Does social media belong in the workplace?

“Red faces at retailer as dozens of staff post insulting comments about its customers on internet forum”U.K. Daily Mail

“Nearly half of office employees access Facebook during work”Nucleus Research

“Employees publish inappropriate pictures of customers online”

As headlines like these become increasingly common, many organizations are debating whether employees should have access to social media at work. Like it or not, the popularity of blogs, YouTube, Twitter and other media is creating a new wave of change that affects all organizations. More than just an online water cooler, social media provides an opportunity for all stakeholders—including clients, members and employees— to congregate and share news, collaborate on new ideas, and build a community.

For many organizations, the risks to productivity, information security and reputation are simply too great to allow employees free access. Yet, for every one that bans employee use of social media, there are five others that embrace it as a primary communication platform.

Consider electronics retailer Best Buy. CEO Brian Dunn regularly records important employee meetings and presentations, and posts these as video news broadcasts on YouTube to engage Best Buy’s young, tech-savvy employees. Fact is, the company’s newest generation of employees are already going to YouTube for news and information. More importantly, Best Buy can easily gauge employee thinking through the comments and discussions on its postings. YouTube offers a transparent view of Best Buy’s culture and management philosophy that just can’t be equalled or duplicated.

Just as organizations had to figure out how to deal with email and the internet (and the telephone for that matter) we now have to figure out how to deal with Facebook and a host of other new social media. In fact, smart organizations are already on top of this. They understand that if they don’t provide a social media platform, their employees will go out and build their own. By giving them a leg up, they can have some control over the process and understand what their stakeholders are thinking and saying along the way.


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So, how can you introduce social media into the workplace while steering clear of some of the pitfalls? You can start with a well-communicated social media policy. Here are five key considerations in developing your policy:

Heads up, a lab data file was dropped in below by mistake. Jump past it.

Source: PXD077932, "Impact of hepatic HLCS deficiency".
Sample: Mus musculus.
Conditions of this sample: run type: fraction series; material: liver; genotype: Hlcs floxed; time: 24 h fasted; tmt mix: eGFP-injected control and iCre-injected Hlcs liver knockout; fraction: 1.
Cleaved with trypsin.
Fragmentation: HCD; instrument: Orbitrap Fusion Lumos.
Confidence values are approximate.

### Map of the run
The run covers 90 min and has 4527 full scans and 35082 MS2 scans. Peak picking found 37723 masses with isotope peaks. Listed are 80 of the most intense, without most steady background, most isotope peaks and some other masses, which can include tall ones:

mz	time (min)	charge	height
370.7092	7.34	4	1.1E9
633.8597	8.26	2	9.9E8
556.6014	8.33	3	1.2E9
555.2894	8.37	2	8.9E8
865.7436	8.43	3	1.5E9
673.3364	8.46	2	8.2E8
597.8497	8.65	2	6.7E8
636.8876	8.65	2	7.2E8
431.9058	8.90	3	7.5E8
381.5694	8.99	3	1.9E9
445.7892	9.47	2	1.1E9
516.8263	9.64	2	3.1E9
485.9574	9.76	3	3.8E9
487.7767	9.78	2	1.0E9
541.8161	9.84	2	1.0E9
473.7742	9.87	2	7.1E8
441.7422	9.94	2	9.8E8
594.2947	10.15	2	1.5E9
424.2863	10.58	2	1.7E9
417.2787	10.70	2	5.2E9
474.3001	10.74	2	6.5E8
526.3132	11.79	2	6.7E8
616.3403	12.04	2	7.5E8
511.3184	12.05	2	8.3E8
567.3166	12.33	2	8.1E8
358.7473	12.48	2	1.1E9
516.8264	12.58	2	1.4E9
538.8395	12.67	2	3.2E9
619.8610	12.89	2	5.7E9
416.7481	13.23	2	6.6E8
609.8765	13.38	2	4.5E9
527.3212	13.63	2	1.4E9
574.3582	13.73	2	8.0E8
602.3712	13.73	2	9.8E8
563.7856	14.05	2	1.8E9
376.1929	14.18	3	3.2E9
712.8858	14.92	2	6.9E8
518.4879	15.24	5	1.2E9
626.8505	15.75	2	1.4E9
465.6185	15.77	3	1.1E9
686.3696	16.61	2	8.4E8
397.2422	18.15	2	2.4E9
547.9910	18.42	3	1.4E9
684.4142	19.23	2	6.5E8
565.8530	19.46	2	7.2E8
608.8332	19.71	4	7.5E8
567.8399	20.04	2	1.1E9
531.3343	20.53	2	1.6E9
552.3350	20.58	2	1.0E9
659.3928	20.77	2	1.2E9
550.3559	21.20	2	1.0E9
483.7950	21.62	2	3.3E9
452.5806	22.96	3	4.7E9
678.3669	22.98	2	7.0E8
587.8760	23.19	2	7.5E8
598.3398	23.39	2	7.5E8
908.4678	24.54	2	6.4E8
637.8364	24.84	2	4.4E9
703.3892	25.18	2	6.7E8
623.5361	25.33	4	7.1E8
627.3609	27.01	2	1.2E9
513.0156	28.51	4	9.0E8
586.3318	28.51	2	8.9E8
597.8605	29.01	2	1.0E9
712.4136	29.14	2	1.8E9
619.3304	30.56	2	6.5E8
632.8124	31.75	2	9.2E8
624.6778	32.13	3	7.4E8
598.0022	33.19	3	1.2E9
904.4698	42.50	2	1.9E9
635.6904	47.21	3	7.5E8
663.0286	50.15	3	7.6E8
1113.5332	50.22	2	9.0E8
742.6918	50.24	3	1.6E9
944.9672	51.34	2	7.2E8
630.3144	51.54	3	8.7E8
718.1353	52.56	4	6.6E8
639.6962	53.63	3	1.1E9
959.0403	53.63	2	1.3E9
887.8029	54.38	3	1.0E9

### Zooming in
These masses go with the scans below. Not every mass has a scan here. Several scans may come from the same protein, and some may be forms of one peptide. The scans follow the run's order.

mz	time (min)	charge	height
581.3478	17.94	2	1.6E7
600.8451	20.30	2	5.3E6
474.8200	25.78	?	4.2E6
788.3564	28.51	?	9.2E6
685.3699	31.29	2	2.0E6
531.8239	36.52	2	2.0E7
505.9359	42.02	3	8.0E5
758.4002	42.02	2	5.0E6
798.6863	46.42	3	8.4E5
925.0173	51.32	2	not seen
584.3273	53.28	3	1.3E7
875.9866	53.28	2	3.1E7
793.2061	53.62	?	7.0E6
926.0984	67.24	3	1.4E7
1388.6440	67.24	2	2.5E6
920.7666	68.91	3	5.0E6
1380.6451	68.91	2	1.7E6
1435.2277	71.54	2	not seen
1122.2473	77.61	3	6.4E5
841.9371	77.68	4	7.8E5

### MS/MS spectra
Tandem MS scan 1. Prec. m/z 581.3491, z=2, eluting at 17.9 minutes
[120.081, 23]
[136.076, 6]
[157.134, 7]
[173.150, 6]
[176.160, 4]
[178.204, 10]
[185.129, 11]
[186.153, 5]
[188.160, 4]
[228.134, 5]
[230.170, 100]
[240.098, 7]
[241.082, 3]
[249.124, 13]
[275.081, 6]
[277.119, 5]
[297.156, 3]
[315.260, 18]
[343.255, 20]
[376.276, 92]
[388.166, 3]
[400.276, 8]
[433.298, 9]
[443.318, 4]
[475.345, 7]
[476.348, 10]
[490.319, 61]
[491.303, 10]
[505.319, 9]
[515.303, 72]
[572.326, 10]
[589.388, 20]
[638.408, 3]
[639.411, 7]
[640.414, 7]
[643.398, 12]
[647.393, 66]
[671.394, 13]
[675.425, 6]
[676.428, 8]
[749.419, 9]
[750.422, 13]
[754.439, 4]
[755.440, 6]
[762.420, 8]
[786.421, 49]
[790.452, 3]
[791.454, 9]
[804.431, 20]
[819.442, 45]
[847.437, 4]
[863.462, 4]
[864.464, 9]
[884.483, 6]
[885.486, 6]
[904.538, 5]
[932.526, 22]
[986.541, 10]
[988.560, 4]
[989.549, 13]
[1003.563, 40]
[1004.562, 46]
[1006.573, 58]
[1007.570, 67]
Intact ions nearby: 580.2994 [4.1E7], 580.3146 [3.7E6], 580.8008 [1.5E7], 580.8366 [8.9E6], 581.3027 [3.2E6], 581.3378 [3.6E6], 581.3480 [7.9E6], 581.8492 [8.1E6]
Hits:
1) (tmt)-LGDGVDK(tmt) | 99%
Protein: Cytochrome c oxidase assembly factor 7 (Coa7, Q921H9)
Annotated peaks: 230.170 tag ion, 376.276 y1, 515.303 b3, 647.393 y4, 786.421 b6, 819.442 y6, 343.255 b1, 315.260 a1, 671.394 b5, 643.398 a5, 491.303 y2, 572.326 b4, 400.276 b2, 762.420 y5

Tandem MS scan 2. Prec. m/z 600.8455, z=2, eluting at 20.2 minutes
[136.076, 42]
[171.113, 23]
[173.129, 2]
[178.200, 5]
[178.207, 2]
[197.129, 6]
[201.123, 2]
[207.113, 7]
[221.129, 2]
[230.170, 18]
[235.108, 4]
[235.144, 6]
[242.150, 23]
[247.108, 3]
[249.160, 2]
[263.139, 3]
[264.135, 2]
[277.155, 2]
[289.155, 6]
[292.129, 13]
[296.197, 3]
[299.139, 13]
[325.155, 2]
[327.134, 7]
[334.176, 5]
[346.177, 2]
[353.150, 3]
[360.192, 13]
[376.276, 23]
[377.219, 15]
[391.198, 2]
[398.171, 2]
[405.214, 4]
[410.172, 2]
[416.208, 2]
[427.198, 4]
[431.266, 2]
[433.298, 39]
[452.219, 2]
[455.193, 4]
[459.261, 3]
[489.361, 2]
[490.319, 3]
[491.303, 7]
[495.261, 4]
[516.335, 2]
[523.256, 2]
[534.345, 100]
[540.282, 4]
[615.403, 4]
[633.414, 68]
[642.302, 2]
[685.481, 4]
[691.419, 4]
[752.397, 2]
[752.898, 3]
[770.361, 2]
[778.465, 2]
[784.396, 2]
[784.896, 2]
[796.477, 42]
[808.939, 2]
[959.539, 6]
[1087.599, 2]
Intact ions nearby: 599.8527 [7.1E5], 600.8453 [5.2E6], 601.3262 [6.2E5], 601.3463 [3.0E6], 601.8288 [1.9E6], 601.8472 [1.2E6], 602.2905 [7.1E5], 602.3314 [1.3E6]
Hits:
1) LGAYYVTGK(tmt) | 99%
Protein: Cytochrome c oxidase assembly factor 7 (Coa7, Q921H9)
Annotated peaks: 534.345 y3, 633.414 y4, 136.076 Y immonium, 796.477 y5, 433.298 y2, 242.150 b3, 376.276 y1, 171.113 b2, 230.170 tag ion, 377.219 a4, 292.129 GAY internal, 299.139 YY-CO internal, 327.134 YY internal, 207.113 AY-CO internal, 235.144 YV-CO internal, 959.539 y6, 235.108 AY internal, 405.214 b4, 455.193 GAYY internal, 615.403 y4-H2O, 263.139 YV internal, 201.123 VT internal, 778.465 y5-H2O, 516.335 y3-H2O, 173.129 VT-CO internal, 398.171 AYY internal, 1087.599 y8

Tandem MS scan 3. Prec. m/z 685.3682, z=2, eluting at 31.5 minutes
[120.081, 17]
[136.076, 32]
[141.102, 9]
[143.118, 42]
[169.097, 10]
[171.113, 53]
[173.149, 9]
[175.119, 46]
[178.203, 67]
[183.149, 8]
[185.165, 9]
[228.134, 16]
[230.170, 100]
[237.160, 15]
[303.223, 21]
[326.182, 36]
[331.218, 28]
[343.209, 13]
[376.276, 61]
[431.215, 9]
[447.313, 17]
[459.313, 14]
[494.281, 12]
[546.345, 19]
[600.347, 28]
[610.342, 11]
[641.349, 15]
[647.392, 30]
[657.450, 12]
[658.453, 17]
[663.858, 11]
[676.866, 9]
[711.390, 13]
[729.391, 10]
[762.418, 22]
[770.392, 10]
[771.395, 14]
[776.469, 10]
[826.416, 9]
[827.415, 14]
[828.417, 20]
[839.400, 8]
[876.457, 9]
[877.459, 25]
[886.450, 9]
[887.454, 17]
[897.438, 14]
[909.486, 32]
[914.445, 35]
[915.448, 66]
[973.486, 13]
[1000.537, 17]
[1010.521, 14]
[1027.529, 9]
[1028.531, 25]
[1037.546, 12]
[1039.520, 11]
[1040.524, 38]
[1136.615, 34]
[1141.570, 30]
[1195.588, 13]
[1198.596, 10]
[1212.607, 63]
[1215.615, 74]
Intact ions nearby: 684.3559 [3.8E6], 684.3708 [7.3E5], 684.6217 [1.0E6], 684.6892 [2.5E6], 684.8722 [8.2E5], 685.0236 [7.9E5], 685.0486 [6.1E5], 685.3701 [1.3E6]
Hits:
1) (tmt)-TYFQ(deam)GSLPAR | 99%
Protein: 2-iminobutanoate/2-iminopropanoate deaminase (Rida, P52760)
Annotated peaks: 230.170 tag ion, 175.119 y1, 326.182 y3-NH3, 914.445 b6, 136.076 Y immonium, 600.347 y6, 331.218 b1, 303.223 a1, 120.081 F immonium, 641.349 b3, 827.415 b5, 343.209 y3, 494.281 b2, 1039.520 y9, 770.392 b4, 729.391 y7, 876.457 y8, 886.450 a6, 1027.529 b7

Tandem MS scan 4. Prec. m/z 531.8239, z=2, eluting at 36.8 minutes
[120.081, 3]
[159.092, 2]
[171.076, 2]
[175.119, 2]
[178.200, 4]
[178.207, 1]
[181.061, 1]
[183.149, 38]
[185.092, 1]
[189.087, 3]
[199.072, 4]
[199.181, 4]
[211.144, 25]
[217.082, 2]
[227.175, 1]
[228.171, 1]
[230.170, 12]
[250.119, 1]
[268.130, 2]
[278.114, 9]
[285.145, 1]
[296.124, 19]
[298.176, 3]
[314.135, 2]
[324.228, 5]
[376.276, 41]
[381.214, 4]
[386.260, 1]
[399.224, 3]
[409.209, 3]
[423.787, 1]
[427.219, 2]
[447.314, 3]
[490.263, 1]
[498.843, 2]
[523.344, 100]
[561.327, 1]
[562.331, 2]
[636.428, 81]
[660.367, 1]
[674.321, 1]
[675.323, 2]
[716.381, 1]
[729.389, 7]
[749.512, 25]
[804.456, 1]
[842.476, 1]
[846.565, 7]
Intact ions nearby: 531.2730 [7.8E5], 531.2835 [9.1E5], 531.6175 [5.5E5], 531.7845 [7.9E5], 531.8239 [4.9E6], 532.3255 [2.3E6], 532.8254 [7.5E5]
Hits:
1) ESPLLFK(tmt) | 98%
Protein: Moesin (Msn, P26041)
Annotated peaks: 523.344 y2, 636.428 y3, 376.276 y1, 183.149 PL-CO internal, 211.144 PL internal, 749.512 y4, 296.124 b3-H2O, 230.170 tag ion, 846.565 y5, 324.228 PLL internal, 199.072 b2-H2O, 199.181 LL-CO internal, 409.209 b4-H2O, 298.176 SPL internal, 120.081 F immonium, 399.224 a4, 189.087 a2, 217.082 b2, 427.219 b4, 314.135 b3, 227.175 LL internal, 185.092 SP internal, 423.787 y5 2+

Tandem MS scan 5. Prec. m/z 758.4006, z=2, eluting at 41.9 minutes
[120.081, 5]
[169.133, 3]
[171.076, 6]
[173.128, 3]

1. Foster trustThe policy should emphasize the advantages of social media for both employees and the organization. Focusing on the consequences of misuse will only create doubt and suspicion. By placing the emphasis on what employees can do rather than what they can’t, the policy will help to foster trust and confidence in your social media platform.

Promote responsibility

Your policy should encourage employees to share their comments and opinions. With that, employees need to take ownership for what they write, and exercise good judgement. The anonymity of social media can be misinterpreted by some people as free rein to say anything they like with impunity. The policy should encourage employees to use their names and titles, acknowledging who they are and their affiliation to the organization.

3. Protect confidentiality and proprietary informationYour policy should point to existing organizational values and policies on confidentiality, ethics, security, etc. These values and policies extend to all forms of communication, including social media, both inside the workplace and outside the workplace where employees represent the organization.

Consider the audienceThe policy should encourage employees to consider how far their audience might extend and avoid alienating organizational stakeholders, including:

– clients and potential clients,

– current, past and future employees

– members and shareholders

– and any other groups that are important to the organization.

5. Weigh its usefulnessWhere communication with others is an important part of the job, social media can add a great deal of value. But there’s always the danger of too much of a good thing. Your policy should address the need to balance social media with other communication methods, and to weigh its usefulness in any given situation.

Of course, even the best-crafted policy won’t eliminate all risk, but that shouldn’t be your goal. Successful social media is self-regulated by its users. Any platform that’s too tightly controlled can lose its credibility—and its traffic.

Dooced” – Internet slang meaning to lose one’s job because of stupid things said on a blog or website.

Susan Deller is a Principal in the Toronto office of Eckler Ltd. with over 20 years of communications consulting experience in the benefits industry.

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